10. 10 Why do we use Bloom’s Taxonomy in Academy? I personally feel that Bloom’s Taxonomy is more than an educational philosophy. It should be implemented in real life teaching learning process. It develops a human being into integrated human being. The authors of the revised taxonomy suggest a multi-layered answer to this question, to which the author of this teaching guide has added some clarifying points: 1. Objectives (learning goals) are important to establish in a pedagogical interchange so that teachers and students alike understand the purpose of that interchange. 2. Teachers can benefit from using frameworks to organize objectives because 3. Organizing objectives helps to clarify objectives for themselves and for students. 4. Having an organized set of objectives helps teachers to: o “plan and deliver appropriate instruction”; o “design valid assessment tasks and strategies”;and
11. 11 o “ensure that instruction and assessment are aligned with the objectives.” Use of Bloom’s Taxonomy in School: Educational philosophy is to be implemented in real life situation, its implementation makes it lively and worth enough. I find, very useful suggestions from the Omaha Public Schools Teacher’s corner and I have taken completely (without any correction), which is really eye-opener and supportive for a teacher. Using the Revised Taxonomy in an adaptation from the Omaha Public Schools Teacher's Corner, a lesson objective based upon the story of Goldilocks and the Three Bears is presented for each of the six levels of the Cognitive Process as shown on the Revised Taxonomy Table. Remember: Describe where Goldilocks lived. Understand: Summarize what the Goldilocks story was about. Apply: Construct a theory as to why Goldilocks went into the house. Analyze: Differentiate between how Goldilocks reacted and how you would react in each story event. Evaluate: Assess whether or not you think this really happened to Goldilocks. Create: Compose a song, skit, poem, or rap to convey the Goldilocks story in a new form. Although this is a very simple example of the application of Bloom's taxonomy the author is hopeful that it will demonstrate both the ease and the usefulness of the Revised Taxonomy Table.
12. 12 Conclusion: In developing country as well as developed country, the whole education system is going to be totally (e)s, (i)s i.e. e- learning, i-pod--- ----------and my own observation is that the less you depend on memory , the more intelligent you become. Breath in fresh air, feel healthy, create a new world. Training or learning design and evaluation need not cover all aspects of the Taxonomy - just make sure there is coverage of the aspects that are appropriate. If you are involved in the design, delivery or evaluation of teaching, training, courses, learning and lesson plans, you should find Bloom's Taxonomy useful, as simple checklist to ensure you are using the most appropriate type of training or learning in order to develop the capabilities required or wanted. Bloom's Taxonomy has stood the test of time. Due to its long history and popularity, it has been condensed, expanded, and reinterpreted in a variety of ways. I am really feeling happy to restate and repeat same thought, where I started, this Ramayana and Bible of educational philosophy, Blooms’ Taxonomy. The very word 'education' means drawing something out, to draw something out. When something is drawn outwards from your centre, it is education. My own vision is that each student should be given an opportunity to teach too. Every teacher once in a while should sit with the students and start learning again. Each teacher once in a while should be a student, and each student once in a while should be a teacher too. This difference between the teacher and the taught has to be dissolved; the teacher and the taught are part of one process.(Rajeev Ranjan)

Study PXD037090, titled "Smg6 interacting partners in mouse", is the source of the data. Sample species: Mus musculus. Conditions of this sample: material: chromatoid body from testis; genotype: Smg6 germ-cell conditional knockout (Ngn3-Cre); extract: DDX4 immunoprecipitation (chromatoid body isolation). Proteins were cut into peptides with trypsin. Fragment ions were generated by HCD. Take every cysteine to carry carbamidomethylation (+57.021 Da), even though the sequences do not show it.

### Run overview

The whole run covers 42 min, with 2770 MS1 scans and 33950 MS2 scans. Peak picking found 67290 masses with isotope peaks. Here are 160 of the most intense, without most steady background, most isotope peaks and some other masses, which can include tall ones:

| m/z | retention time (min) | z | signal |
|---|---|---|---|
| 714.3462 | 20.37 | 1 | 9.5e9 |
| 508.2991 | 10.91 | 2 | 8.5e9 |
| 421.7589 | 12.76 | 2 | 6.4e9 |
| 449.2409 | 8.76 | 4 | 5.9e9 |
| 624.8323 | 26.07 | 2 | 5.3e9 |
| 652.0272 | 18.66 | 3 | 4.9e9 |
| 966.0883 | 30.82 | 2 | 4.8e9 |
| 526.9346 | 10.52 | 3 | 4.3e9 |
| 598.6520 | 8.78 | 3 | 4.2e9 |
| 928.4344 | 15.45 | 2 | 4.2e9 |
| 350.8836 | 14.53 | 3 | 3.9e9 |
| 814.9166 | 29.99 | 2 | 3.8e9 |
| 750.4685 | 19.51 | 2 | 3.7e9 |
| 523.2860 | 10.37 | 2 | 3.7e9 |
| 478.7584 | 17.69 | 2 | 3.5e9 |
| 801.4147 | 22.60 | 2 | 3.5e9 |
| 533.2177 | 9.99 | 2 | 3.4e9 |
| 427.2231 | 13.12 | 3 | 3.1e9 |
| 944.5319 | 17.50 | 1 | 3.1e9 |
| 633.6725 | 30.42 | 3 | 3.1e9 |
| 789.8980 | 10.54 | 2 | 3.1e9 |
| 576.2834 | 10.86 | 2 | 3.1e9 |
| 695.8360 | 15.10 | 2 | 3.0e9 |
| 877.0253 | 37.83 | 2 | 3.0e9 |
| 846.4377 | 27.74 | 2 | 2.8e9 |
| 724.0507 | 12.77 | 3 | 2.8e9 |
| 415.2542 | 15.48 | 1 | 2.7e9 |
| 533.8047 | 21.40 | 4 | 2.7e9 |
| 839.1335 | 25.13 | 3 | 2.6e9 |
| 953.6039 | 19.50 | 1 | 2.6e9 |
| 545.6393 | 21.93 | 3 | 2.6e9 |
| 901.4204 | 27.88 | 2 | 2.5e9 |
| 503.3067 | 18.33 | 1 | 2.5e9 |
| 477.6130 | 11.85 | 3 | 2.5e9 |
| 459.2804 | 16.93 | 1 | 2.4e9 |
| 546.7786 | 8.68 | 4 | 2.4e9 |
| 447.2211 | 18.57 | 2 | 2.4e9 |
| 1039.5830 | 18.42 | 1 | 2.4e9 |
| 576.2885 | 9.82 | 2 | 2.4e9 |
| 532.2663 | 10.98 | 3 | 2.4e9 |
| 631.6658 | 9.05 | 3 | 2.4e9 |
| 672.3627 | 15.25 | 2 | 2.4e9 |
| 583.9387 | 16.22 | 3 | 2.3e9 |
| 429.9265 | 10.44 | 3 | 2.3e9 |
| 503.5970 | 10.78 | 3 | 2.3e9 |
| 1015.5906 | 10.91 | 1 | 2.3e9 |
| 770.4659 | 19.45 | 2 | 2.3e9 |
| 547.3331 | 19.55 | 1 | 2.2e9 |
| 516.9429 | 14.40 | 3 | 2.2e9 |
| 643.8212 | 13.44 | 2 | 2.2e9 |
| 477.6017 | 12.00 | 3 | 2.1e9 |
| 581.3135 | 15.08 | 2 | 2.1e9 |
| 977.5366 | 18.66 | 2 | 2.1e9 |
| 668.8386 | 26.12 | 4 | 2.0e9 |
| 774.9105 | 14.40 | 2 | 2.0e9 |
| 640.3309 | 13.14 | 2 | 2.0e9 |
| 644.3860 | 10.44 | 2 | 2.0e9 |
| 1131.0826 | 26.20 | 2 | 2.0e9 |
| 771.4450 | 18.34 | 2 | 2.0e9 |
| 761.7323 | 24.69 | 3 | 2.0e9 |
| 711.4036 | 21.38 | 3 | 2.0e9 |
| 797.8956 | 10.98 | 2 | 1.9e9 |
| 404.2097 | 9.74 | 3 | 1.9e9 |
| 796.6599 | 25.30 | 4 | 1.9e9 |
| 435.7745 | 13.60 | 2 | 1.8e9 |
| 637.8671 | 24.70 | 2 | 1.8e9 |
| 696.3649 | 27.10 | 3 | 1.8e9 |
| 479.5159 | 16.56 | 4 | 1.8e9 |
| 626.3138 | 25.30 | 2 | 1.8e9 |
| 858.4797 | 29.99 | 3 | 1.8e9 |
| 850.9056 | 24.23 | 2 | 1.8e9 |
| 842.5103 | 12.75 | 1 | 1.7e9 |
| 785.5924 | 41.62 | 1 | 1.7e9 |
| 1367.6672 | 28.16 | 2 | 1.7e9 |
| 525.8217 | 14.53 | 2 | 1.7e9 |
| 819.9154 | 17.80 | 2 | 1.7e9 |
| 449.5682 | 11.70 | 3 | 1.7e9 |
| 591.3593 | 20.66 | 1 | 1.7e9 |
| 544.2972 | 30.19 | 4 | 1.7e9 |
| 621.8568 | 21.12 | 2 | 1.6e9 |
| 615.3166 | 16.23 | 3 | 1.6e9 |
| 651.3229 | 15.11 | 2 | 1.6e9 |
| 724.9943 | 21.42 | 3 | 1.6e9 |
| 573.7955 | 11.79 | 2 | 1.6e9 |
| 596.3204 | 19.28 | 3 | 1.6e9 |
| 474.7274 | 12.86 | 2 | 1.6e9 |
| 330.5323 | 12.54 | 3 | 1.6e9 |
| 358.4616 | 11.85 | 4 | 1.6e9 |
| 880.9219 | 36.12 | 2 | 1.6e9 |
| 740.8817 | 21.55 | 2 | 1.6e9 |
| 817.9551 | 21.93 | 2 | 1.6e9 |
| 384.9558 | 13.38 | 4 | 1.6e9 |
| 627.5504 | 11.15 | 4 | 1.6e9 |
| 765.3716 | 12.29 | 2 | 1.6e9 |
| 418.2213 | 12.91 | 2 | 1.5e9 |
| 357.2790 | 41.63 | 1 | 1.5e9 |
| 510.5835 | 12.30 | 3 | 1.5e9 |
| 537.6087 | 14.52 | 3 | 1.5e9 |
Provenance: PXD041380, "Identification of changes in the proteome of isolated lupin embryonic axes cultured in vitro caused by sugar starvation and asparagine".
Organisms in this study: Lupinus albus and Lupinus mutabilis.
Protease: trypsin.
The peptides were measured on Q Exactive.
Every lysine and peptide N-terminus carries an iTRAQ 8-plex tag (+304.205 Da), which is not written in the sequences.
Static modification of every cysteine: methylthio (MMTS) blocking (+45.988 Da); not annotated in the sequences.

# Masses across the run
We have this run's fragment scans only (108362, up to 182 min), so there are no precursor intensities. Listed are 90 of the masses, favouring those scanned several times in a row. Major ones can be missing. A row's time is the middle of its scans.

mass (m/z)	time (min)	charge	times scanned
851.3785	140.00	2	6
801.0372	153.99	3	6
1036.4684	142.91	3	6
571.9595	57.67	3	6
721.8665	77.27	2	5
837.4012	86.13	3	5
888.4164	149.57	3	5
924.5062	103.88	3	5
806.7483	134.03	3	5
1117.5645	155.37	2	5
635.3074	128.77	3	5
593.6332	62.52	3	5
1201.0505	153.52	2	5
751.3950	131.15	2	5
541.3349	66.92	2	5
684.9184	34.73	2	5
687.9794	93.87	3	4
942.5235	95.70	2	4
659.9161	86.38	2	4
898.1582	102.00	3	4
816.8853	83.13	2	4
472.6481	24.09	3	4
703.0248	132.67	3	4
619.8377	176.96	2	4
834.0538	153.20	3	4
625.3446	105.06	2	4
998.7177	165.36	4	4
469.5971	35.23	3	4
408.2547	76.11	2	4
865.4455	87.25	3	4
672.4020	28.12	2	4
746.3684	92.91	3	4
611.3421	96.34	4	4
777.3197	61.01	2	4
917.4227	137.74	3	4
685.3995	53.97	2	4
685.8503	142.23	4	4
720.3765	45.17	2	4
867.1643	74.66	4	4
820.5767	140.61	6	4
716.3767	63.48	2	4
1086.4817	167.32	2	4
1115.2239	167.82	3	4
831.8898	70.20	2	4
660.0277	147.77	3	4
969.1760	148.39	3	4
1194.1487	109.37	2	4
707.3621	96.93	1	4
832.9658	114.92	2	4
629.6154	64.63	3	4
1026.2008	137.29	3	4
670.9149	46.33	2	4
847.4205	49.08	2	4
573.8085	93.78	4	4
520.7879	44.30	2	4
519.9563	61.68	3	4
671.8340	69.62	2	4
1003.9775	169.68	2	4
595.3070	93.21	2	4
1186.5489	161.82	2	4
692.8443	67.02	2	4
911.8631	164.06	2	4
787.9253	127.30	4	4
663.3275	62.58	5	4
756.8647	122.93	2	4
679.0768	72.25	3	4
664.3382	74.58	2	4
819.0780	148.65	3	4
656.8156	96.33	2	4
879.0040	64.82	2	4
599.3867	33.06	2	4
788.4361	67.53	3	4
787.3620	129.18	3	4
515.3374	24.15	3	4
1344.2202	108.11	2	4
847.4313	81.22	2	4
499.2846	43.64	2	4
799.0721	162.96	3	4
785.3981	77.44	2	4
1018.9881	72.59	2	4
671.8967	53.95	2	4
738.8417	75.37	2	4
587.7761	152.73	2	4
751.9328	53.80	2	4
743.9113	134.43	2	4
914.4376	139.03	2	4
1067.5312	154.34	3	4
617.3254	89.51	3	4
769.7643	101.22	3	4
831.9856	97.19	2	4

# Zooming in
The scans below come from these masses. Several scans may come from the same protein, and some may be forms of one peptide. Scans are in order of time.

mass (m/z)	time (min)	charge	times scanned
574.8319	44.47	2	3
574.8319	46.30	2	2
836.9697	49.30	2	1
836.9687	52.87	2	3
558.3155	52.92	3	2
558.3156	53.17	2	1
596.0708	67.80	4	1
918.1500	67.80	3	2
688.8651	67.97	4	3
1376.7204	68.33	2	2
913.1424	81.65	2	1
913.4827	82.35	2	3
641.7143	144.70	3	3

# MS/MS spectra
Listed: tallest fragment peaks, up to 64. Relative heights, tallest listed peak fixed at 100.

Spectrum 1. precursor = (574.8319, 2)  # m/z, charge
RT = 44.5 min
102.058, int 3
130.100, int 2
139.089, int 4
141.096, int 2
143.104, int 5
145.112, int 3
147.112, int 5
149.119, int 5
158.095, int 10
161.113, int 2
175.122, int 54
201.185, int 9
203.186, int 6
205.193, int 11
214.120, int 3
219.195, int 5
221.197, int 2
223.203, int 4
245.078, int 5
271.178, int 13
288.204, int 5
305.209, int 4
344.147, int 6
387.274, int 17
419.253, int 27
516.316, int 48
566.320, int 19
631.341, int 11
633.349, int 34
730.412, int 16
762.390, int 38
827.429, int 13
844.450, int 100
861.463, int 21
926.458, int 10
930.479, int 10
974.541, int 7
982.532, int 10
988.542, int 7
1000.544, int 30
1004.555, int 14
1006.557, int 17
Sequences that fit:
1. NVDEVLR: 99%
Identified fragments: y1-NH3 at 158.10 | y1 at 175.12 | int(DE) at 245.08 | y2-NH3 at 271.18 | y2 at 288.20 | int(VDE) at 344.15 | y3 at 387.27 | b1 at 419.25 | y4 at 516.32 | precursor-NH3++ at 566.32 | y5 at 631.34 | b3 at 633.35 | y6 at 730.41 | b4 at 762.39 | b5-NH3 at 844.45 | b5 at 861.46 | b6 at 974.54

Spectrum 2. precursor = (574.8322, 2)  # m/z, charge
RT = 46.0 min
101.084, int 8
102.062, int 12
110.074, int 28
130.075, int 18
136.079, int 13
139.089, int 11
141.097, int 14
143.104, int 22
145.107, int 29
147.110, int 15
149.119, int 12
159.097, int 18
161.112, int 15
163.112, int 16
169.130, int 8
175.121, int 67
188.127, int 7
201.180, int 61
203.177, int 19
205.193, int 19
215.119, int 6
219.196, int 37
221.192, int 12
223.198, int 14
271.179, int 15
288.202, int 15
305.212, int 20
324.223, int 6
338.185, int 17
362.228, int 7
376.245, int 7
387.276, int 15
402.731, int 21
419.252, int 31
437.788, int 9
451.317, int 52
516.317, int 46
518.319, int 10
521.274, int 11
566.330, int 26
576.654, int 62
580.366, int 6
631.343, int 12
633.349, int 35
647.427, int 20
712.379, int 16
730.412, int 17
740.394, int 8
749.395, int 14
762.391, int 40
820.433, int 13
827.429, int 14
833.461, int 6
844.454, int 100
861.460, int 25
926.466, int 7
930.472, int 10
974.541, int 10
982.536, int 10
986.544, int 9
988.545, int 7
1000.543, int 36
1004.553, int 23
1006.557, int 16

13. 13 References:- Anderson, L. W., Krathwohl, D. R., Airasian, P. W., Cruikshank, K. A., Mayer, R. E., Pintrich, P. R., Raths, J., Wittrock, M. C. (2000). A Taxonomy for Learning, Teaching, and Assessing: A revision of Bloom's Taxonomy of Educational Objectives. New York: Pearson, Allyn & Bacon. Biggs, J. B. and Collis, K. (1982). Evaluating the Quality of Learning: the SOLO taxonomy. New York, Academic Press Bloom B. S. (1956). Taxonomy of Educational Objectives, Handbook I: The Cognitive Domain. New York: David McKay Co Inc. Dave, R. H. (1975). Developing and Writing Behavioral Objectives. (R. J. Armstrong, ed.). Tucson, Arizona: Educational Innovators Press. Harrow, A. (1972) A Taxonomy of Psychomotor Domain: A Guide for Developing Behavioral Objectives. New York: David McKay. Krathwohl, D. R., Bloom, B. S., & Masia, B. B. (1973). Taxonomy of Educational Objectives, the Classification of Educational Goals. Handbook II: Affective Domain. New York: David McKay Co., Inc. Pohl, M. (2000). Learning to Think, Thinking to Learn: Models and Strategies to Develop a Classroom Culture of Thinking. Cheltenham, Vic.: Hawker Brownlow. Simpson E. J. (1972). The Classification of Educational Objectives in the Psychomotor Domain. Washington, DC: Gryphon House. Paul, R. W. (1985a). Bloom's taxonomy and critical thinking instruction, Educational Leadership (Vol. 42, pp. 36): Association for Supervision & Curriculum Development. 1958a. Evaluation in Secondary Schools. New Delhi, All India Council for Secondary Education 1961a. Evaluation in Higher Education. New Delhi, University Grants Commission. Useful Web links:- http://www.nwlink.com/~donclark/hrd/bloom.html www.routledge.com - laurant.edublogs.org www.weac.org http://www.coun.uvic.ca/learning/exams/blooms-taxonomy.html http://classweb.gmu.edu/ndabbagh/Resources/Resources2/bloomstax.htm http://www.ion.uillinois.edu/resources/tutorials/id/developObjectives.asp#top http://ets.tlt.psu.edu/learningdesign/objectives/writingobjectives http://web.mit.edu/tll/teaching-materials/learning-objectives/index-learning- objectives.html